Everyone always wants to know why relationships fail. It’s a spiteful curiosity thing, schadenfreude, but also a self-preservation thing. People want to understand how to avoid the fall. The answer is complicated. There isn’t one
reason, one event. It has something to do with smoking cigarettes and drinking all night. It takes into account thousands of hours of labour on a small house, projects finished and unfinished. It is late-night conversations and inside jokes and making love and having a child. The answer is wrapped up, shrouded and
ensconced in prioritization, ambition and work. Caring about these things is not the problem. Not caring about them is death. Emma has settled into her hometown bar for the evening. It was in this very room that she met Lucas a few years back, on a blind date. Nine months ago, in unimaginable circumstances, they divorced. Emma listens to the locals’ banter, key facts about her life story begin to emerge and the past comes bearing down on her like a freight train.
A powerhouse in the business world, why has she ended up here, now a regular in the last bar on the edge of a small town? What is she running away from? And what is she willing to give up in order to recapture the love she has lost?
As Emma teeters on the edge of oblivion, becoming more booze-soaked by the hour, her night begins to spin out of control with shocking results.
A lone woman, Beth, in a bar slowly getting drunk, watching the interactions of those around her as memories slowly resurfaced. It soon became apparent to us the reader, that Beth was recovering from something traumatic, something that cast a shadow over her present life. Bruno, carefully, slowly and at times painfully, unwrapped her, layer by layer, as she watched those around her bicker, talk, drink and most importantly remember. All intrinsically linked, Beth’s ex husband the common thread, the tension between them grew as Beth’s story began the slow gradual build up to an event we hitherto knew nothing about but could only guess or surmise.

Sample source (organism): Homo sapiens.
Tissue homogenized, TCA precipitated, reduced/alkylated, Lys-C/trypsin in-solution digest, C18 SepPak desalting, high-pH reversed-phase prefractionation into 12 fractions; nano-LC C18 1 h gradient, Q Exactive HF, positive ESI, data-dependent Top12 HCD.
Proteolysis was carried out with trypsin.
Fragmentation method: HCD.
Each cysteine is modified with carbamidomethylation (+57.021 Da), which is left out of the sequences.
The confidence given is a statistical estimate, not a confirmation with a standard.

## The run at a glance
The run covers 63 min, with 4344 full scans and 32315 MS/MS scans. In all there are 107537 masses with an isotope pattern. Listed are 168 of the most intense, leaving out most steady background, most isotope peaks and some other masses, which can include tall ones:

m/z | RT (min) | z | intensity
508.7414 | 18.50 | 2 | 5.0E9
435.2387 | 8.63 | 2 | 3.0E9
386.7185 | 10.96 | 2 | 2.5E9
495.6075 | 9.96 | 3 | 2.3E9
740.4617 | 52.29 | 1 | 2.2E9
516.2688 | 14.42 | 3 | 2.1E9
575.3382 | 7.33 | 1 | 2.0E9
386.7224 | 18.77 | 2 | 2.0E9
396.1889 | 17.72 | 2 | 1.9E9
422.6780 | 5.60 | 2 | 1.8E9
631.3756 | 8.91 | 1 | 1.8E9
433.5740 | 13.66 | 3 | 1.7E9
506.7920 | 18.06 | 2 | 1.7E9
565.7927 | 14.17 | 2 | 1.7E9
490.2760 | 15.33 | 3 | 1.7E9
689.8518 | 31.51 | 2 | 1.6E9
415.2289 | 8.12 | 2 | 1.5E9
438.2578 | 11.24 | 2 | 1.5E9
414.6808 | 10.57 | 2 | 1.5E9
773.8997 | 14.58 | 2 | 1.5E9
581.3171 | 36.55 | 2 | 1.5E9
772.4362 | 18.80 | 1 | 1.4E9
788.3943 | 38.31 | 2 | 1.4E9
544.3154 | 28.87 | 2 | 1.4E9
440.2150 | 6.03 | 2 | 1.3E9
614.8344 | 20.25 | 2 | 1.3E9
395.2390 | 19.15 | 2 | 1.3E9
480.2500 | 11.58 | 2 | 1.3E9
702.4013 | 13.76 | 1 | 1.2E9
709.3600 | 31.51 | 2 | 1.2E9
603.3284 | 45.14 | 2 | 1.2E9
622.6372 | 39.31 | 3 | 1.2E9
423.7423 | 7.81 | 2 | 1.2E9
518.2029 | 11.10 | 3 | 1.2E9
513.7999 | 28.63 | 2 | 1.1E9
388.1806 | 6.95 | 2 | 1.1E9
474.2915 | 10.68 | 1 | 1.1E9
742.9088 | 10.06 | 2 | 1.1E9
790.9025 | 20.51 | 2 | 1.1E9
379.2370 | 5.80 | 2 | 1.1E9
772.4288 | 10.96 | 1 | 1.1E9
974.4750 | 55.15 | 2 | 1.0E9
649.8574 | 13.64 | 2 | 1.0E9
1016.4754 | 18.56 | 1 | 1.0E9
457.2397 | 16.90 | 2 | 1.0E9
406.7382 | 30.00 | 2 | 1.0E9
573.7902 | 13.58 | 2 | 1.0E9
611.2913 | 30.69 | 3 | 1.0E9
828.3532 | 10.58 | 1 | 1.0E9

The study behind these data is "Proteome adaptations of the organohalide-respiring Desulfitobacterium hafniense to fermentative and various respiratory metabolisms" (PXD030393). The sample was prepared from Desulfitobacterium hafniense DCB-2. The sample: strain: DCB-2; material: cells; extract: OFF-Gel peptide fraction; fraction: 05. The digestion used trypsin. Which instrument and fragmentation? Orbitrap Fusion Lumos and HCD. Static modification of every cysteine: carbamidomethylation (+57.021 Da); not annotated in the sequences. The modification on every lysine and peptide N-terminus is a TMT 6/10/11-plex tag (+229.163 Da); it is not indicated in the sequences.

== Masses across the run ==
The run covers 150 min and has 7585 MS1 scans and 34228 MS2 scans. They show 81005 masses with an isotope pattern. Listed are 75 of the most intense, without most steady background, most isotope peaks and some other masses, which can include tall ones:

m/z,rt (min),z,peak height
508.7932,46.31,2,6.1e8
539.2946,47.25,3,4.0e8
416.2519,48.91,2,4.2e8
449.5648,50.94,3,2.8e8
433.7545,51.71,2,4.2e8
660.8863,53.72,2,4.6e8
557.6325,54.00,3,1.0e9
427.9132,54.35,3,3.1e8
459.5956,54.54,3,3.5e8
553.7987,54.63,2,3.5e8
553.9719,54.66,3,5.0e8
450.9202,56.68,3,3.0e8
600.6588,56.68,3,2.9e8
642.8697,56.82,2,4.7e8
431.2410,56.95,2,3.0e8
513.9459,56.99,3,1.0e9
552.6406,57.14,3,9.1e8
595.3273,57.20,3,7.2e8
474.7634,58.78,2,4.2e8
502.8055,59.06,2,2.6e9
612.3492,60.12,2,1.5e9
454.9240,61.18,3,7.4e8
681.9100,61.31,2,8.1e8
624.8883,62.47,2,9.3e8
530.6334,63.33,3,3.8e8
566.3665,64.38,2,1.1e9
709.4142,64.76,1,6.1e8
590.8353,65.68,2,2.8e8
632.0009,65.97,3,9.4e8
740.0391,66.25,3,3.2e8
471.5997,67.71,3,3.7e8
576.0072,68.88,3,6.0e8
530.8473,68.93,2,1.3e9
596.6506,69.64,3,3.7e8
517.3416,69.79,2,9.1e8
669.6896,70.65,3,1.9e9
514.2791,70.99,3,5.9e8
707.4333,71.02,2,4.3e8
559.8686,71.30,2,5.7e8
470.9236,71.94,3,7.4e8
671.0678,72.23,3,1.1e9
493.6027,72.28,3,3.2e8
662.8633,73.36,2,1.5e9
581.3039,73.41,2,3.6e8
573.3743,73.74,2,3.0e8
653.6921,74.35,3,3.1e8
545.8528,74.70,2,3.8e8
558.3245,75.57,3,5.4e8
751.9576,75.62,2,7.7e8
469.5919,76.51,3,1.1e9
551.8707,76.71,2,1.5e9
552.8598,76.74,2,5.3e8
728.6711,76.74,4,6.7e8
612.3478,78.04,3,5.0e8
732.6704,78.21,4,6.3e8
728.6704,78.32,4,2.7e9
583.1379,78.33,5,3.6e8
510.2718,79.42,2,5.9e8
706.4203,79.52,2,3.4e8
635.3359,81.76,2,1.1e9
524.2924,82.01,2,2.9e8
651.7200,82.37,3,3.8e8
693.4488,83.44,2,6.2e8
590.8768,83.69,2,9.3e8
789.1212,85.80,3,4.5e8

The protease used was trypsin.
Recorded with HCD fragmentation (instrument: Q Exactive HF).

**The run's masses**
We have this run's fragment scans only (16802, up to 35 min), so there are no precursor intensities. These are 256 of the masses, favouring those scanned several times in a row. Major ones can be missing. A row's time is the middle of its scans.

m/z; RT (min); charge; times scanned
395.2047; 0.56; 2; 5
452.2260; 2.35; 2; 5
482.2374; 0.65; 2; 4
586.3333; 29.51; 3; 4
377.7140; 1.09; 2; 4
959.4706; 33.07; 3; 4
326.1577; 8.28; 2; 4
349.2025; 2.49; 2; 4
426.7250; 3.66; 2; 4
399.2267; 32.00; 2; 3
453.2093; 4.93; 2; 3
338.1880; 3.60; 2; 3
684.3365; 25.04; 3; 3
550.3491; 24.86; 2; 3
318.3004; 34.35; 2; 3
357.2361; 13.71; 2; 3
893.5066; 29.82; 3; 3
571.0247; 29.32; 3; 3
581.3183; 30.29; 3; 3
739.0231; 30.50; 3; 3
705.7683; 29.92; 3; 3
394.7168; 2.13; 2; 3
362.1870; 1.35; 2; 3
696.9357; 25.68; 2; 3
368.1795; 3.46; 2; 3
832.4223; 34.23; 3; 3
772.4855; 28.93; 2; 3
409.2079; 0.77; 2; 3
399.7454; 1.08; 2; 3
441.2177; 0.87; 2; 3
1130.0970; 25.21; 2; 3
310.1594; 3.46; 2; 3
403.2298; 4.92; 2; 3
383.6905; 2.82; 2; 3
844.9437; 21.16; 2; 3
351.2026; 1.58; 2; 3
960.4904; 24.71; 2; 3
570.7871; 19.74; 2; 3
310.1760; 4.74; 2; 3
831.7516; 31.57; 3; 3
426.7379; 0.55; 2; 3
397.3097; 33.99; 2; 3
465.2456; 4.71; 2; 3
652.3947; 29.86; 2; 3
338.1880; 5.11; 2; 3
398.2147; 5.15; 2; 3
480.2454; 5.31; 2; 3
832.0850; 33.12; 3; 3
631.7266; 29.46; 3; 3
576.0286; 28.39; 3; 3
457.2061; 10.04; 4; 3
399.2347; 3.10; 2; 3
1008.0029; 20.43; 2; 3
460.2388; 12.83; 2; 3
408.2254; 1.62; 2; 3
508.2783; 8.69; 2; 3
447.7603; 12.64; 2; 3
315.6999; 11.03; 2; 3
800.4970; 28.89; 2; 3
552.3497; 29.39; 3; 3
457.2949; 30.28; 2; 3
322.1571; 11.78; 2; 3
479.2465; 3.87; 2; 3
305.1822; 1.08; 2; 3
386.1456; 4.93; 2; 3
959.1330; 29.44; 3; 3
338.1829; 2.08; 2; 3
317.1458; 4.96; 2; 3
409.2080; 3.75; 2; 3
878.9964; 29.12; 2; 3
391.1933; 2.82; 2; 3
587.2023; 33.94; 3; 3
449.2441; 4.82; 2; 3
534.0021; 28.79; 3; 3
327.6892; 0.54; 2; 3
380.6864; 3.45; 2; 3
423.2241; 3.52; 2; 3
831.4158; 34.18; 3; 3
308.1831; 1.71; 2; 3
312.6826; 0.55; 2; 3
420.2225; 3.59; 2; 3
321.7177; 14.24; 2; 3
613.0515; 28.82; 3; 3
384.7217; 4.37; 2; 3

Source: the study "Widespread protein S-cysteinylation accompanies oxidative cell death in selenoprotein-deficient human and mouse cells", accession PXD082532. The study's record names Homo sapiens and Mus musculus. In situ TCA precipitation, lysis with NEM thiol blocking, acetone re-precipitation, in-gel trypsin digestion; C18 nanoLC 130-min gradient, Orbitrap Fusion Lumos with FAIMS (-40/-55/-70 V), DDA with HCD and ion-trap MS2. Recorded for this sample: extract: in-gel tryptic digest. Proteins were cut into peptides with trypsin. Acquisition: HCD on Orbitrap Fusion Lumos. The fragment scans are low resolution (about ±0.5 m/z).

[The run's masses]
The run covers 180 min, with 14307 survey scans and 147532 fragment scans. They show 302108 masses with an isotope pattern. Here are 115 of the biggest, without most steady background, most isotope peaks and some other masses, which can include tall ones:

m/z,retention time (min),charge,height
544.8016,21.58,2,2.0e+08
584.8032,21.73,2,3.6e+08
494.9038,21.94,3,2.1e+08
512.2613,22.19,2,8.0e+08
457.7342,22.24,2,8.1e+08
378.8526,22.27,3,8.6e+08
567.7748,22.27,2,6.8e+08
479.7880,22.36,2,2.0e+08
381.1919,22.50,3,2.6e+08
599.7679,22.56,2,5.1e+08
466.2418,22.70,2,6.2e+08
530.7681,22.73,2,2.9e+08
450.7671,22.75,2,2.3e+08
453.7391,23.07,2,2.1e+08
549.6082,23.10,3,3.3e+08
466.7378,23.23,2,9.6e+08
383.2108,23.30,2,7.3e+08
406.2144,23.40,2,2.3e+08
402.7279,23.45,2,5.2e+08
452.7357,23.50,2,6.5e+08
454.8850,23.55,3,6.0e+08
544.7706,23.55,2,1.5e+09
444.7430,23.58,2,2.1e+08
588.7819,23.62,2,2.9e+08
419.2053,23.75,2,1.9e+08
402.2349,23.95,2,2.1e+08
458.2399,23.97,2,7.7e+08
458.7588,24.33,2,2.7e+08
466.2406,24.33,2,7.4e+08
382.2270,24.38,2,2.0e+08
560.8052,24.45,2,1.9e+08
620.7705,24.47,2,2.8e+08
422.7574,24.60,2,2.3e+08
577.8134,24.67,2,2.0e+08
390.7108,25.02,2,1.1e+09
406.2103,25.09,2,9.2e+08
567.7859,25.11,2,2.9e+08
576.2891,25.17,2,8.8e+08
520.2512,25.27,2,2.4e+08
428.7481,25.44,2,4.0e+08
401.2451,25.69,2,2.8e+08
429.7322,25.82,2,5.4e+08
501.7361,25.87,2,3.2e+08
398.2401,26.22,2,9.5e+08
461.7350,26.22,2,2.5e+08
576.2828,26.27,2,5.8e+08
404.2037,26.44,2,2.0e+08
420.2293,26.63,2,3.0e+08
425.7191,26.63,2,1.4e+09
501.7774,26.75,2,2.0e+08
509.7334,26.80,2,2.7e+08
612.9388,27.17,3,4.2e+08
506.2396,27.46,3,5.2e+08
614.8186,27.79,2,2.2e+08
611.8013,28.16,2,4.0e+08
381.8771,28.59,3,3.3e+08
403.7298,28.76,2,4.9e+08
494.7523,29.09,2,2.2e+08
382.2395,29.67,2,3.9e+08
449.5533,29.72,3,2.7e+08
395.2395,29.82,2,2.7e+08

Bruno’s narrative was clever, the narrative more a stream of thoughts, of questions, of analysis, dialogue sparse and economical. It was a technique and structure you had to admire her ability to maintain our interest, to slowly release snippets of information.
It was Bruno’s ability to dig deep, to examine Beth’s responses, her reactions and subsequent actions, of a grief never acknowledged but glossed over, pushed to one side as the need to bury deep into work, to forget took over. You got an overriding feeling that her relationship with ex husband Lucas, was left unfinished, regret that words left unspoken had pushed them apart, that maybe love still remained, but did he feel the same way, would there be a way back or would all routes be blocked.
If Beth, looked back to the past, she was also in the present as the regulars in the bar provided the banter, the awkward conversations and grudges that slowly began to rise to the surface. A misguided decision from Beth lit a touch paper that you knew would eventually ignite and explode, but not before Bruno ramped up the tension, left you on tenterhooks until boom we were off, the quiet of the novel left behind a conclusion within reach.
The aftermath was quiet, understated, and peaceful, a recognition of conclusions arrived at, hope for a future.
Ordinary Hazards was just wonderful, a novel I devoured in one day, my need to discover Beth’s story, to know the outcomes, utterly compelling. Its slow meandering and subsequent change of pace compelling and mesmerising and in my opinion, brilliant.
I would like to thank Scribner for a copy of Ordinary Hazards to read and review and to Anne Cater of Random Things Tours for inviting My Bookish Blogspot to participate in the blogtour
About the author
Anna Bruno is a writer and business communications instructor at the
University of Iowa’s Tippie College of Business, where she coaches MBAs on
developing and delivering presentations. Previously, Anna managed public relations and marketing for technology and financial services companies in Silicon Valley. She holds an MFA in fiction from the Iowa Writers’ Workshop, an MBA from Cornell University and a BA from Stanford University.